In New York City, an outbreak of measles has made nearly 20 people ill. The majority of victims have been either children who were too young to have undergone vaccinations yet or whose parents had chosen not to vaccinate them. However, several of the patients had gotten one documented dose of the measles-mumps-rubella vaccine.
Most individuals get their first dose just after they have their first birthday. The one shot gives immunity against measles to over 95 percent of people that receive it. The second shot is given at about the age of 4. The double dosage treatment gives a lifetime of immunity to the vast majority of people.
Yet there is a tiny amount of people who are vaccinated who never end up creating any measles antibodies. It is basically unknown why this happens but when it does it is called primary vaccine failure. This happens quite rarely but it does occur. There is also the chance of a person who at first appeared to have immunity but lost it later in his or her life. It also has been found that with the dropping vaccination rates, this has allowed measles to circulate and has been leaving individuals who do not have the adequate amount of antibodies in their bodies vulnerable.
The rates of falling vaccinations have become a pressing concern in the public health system. Measles frequency fell almost 100 percent after the vaccine was introduced to the public back in the early 1960’s. From the years 2000 to 2007, the United States had averages of just under 65 cases of measles each year, and most of these cases had come from out of the country. Yet in 2013 the frequency rate of measles almost tripled and unlike prior years, most of the patients had got sick from the disease right here in the U.S. This showed that the outbreak of measles was an extremely serious nationwide problem and it is probably only going to get worse. The rates of vaccination in America are at about 90 percent at this time, but in the United Kingdom, vaccinations have dropped to levels under 80 percent and the disease has become an endemic.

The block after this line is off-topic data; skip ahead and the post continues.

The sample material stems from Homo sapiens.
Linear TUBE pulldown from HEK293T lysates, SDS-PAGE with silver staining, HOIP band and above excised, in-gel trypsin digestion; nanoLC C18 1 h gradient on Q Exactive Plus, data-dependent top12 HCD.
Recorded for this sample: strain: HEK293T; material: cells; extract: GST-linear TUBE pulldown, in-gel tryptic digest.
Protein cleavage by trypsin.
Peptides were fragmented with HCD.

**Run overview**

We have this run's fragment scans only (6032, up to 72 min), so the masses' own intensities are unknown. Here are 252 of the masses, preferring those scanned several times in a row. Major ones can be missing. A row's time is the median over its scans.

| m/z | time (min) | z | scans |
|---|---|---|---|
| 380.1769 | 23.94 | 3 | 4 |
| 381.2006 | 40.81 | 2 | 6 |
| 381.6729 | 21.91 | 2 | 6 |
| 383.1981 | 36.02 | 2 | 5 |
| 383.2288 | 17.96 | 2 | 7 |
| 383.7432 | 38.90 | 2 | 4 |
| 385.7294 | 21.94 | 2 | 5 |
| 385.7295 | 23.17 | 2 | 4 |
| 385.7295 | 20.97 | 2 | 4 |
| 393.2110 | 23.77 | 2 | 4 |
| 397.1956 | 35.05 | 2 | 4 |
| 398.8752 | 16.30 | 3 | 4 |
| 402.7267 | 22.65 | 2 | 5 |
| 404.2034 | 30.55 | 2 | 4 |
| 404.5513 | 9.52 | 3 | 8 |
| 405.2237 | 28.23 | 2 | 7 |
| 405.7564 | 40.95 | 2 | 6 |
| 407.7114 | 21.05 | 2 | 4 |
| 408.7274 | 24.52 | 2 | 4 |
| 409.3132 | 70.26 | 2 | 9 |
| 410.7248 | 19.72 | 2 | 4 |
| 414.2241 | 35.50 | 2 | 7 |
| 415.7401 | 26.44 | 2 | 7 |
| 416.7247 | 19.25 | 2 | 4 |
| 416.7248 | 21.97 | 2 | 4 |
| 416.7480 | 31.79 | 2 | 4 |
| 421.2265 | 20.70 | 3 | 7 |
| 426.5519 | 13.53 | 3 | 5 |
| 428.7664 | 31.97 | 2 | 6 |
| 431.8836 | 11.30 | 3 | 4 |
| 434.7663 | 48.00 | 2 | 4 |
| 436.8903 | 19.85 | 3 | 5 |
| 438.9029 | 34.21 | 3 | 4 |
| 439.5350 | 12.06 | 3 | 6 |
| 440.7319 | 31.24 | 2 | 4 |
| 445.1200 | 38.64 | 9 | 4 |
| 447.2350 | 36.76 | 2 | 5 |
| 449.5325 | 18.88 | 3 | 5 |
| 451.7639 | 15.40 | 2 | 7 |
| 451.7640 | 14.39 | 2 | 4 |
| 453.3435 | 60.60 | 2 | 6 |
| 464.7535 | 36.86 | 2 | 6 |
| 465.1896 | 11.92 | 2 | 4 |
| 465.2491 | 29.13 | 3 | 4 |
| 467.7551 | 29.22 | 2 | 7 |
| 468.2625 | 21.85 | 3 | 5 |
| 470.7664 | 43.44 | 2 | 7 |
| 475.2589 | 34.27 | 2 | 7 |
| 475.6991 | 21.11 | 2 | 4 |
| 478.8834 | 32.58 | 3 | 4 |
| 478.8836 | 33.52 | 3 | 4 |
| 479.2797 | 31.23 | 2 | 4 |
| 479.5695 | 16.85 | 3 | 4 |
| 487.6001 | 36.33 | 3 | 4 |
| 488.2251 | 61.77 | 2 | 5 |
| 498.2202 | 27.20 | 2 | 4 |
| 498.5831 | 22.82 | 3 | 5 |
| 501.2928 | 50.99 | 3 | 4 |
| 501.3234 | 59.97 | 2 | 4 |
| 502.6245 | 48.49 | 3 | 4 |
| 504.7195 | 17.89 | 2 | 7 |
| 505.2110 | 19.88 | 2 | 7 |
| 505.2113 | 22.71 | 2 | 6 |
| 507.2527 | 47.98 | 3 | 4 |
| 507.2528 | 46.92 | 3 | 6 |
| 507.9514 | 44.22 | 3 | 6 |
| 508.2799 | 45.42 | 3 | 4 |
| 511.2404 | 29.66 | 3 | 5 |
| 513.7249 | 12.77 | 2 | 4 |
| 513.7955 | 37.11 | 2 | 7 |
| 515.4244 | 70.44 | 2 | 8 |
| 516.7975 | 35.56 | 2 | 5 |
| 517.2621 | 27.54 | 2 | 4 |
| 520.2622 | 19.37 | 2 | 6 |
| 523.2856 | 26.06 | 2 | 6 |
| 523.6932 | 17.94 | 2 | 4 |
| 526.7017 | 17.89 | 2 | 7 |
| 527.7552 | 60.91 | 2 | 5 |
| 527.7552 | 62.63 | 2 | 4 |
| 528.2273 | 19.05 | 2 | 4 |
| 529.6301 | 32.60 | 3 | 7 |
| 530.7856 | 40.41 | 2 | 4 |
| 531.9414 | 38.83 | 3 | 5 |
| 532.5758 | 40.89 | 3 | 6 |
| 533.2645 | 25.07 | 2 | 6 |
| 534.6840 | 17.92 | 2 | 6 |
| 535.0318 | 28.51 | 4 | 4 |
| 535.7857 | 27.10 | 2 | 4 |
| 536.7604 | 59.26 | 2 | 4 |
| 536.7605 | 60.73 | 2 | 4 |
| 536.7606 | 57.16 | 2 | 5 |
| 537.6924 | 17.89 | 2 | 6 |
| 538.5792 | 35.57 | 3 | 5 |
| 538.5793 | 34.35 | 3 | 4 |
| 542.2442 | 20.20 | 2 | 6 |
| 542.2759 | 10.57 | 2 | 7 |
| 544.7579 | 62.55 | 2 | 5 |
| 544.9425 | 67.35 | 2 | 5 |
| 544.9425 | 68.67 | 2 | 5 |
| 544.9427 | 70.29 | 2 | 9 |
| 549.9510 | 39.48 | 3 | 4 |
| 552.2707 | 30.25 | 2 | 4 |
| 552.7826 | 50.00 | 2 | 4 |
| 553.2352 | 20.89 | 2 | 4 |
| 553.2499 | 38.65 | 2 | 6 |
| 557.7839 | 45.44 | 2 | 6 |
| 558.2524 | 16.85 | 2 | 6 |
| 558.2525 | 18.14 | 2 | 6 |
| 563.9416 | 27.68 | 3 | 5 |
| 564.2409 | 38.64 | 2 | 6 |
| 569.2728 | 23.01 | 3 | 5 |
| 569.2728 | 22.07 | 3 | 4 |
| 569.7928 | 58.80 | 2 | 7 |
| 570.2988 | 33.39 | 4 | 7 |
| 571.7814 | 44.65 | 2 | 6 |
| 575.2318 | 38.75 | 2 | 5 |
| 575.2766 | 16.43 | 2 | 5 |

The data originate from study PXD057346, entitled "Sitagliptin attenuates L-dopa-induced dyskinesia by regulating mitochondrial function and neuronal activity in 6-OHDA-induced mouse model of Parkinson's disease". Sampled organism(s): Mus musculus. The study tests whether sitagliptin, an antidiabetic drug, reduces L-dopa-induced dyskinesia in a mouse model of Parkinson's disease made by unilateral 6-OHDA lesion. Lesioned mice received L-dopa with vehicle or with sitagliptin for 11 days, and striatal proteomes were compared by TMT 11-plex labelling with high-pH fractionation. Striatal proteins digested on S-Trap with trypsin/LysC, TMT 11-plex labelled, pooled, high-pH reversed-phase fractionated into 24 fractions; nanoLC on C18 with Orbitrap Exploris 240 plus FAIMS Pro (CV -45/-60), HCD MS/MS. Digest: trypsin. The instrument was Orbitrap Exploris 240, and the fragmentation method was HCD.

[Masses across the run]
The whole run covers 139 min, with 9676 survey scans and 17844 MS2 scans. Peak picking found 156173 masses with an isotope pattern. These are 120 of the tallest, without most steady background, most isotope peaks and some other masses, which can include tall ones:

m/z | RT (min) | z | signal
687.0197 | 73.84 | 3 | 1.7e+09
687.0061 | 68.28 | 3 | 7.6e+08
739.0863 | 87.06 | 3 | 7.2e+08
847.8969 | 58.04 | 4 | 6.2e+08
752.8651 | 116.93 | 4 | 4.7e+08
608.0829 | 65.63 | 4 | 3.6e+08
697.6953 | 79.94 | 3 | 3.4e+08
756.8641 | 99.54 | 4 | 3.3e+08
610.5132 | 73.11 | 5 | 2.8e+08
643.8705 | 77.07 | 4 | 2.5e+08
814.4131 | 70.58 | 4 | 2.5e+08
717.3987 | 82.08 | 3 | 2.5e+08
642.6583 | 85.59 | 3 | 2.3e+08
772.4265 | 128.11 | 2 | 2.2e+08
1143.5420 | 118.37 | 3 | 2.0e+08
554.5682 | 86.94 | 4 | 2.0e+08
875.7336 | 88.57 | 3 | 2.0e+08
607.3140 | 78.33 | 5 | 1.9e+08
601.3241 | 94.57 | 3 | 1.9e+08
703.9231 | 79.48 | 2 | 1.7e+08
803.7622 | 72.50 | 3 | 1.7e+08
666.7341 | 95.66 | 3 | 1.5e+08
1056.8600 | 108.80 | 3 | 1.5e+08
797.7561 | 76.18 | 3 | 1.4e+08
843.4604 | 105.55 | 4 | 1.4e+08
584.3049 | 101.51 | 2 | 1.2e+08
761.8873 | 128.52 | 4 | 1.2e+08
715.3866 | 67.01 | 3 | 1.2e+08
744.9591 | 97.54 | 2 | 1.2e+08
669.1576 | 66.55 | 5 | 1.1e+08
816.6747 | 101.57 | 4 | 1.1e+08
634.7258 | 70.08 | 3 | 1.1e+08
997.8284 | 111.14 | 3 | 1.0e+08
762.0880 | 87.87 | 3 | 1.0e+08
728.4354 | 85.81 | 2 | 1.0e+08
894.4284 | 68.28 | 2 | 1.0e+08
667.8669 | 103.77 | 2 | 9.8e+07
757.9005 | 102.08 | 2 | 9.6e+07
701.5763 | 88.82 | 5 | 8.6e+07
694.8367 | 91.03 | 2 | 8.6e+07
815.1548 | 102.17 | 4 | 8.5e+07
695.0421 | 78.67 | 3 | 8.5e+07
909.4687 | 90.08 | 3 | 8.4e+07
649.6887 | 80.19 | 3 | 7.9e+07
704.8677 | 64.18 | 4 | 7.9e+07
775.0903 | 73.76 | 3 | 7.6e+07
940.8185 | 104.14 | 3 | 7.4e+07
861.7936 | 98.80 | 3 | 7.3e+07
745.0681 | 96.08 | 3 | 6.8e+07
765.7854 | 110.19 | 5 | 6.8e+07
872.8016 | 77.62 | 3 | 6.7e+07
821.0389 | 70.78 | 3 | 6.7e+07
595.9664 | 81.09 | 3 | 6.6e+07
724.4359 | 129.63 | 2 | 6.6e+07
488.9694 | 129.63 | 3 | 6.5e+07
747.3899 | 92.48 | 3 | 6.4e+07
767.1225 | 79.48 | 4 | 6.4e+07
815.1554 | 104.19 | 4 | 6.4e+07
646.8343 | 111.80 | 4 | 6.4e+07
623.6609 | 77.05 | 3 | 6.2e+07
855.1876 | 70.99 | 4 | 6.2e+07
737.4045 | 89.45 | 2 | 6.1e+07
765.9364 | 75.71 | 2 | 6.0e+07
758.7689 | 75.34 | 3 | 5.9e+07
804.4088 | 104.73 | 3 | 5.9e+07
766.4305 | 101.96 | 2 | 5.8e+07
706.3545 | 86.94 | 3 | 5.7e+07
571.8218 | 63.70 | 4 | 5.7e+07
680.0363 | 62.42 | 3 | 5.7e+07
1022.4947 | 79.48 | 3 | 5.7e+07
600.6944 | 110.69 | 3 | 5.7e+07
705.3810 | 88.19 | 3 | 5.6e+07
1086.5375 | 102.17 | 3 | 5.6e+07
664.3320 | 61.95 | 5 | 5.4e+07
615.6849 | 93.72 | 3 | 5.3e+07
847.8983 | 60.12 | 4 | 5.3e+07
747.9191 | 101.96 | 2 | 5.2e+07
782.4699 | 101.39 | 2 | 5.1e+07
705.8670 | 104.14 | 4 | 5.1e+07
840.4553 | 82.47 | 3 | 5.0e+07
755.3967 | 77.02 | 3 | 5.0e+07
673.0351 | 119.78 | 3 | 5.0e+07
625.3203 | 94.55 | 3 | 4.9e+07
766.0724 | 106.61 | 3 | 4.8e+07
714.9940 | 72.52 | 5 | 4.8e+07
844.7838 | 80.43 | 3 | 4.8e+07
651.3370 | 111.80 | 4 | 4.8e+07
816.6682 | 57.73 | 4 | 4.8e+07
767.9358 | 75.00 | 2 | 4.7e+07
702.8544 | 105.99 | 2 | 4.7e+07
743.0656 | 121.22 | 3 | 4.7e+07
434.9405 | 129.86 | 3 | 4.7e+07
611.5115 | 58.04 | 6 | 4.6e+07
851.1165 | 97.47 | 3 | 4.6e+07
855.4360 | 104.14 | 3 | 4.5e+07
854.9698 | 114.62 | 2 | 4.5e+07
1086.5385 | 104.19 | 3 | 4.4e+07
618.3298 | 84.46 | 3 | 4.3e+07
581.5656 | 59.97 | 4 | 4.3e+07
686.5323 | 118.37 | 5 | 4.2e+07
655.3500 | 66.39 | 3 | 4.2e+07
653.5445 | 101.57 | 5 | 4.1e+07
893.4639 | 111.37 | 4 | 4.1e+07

Individuals who refuse to have the MMR vaccine do not seem to understand that when the human body is exposed to a small amount of the measles virus during childhood makes the human body put out shielding antibodies that last well into the seventh or eighth decade of life. Deactivated vaccines, like the one that is given for whooping cough, are much more likely to lose their efficiency as time passes. This is why a person needs to have to have a booster shot later in life. The second shot given of the MMR vaccine is not technically considered to be a booster, but instead is a backup in case the first shot failed to work properly.
One possible explanation for why MMR vaccine lasts so long in the body is that the disease never quite leaves the human body. Most infections enter a dormant phase in order to protect themselves from the body’s immune system. They are able to maintain such a status indeterminately, just waiting for the body to have a slip in its defenses. There has not yet been any hidden form of measles found in humans, but that is always possible.
An outbreak of measles has made nearly 20 people sick in New York City. The majority of victims have been either children who were too young to have undergone vaccinations yet or whose parents had chosen not to vaccinate them. However, several of the patients had gotten one documented dose of the measles-mumps-rubella vaccine but that apparently did not stop them from getting the disease.
By Kimberly Ruble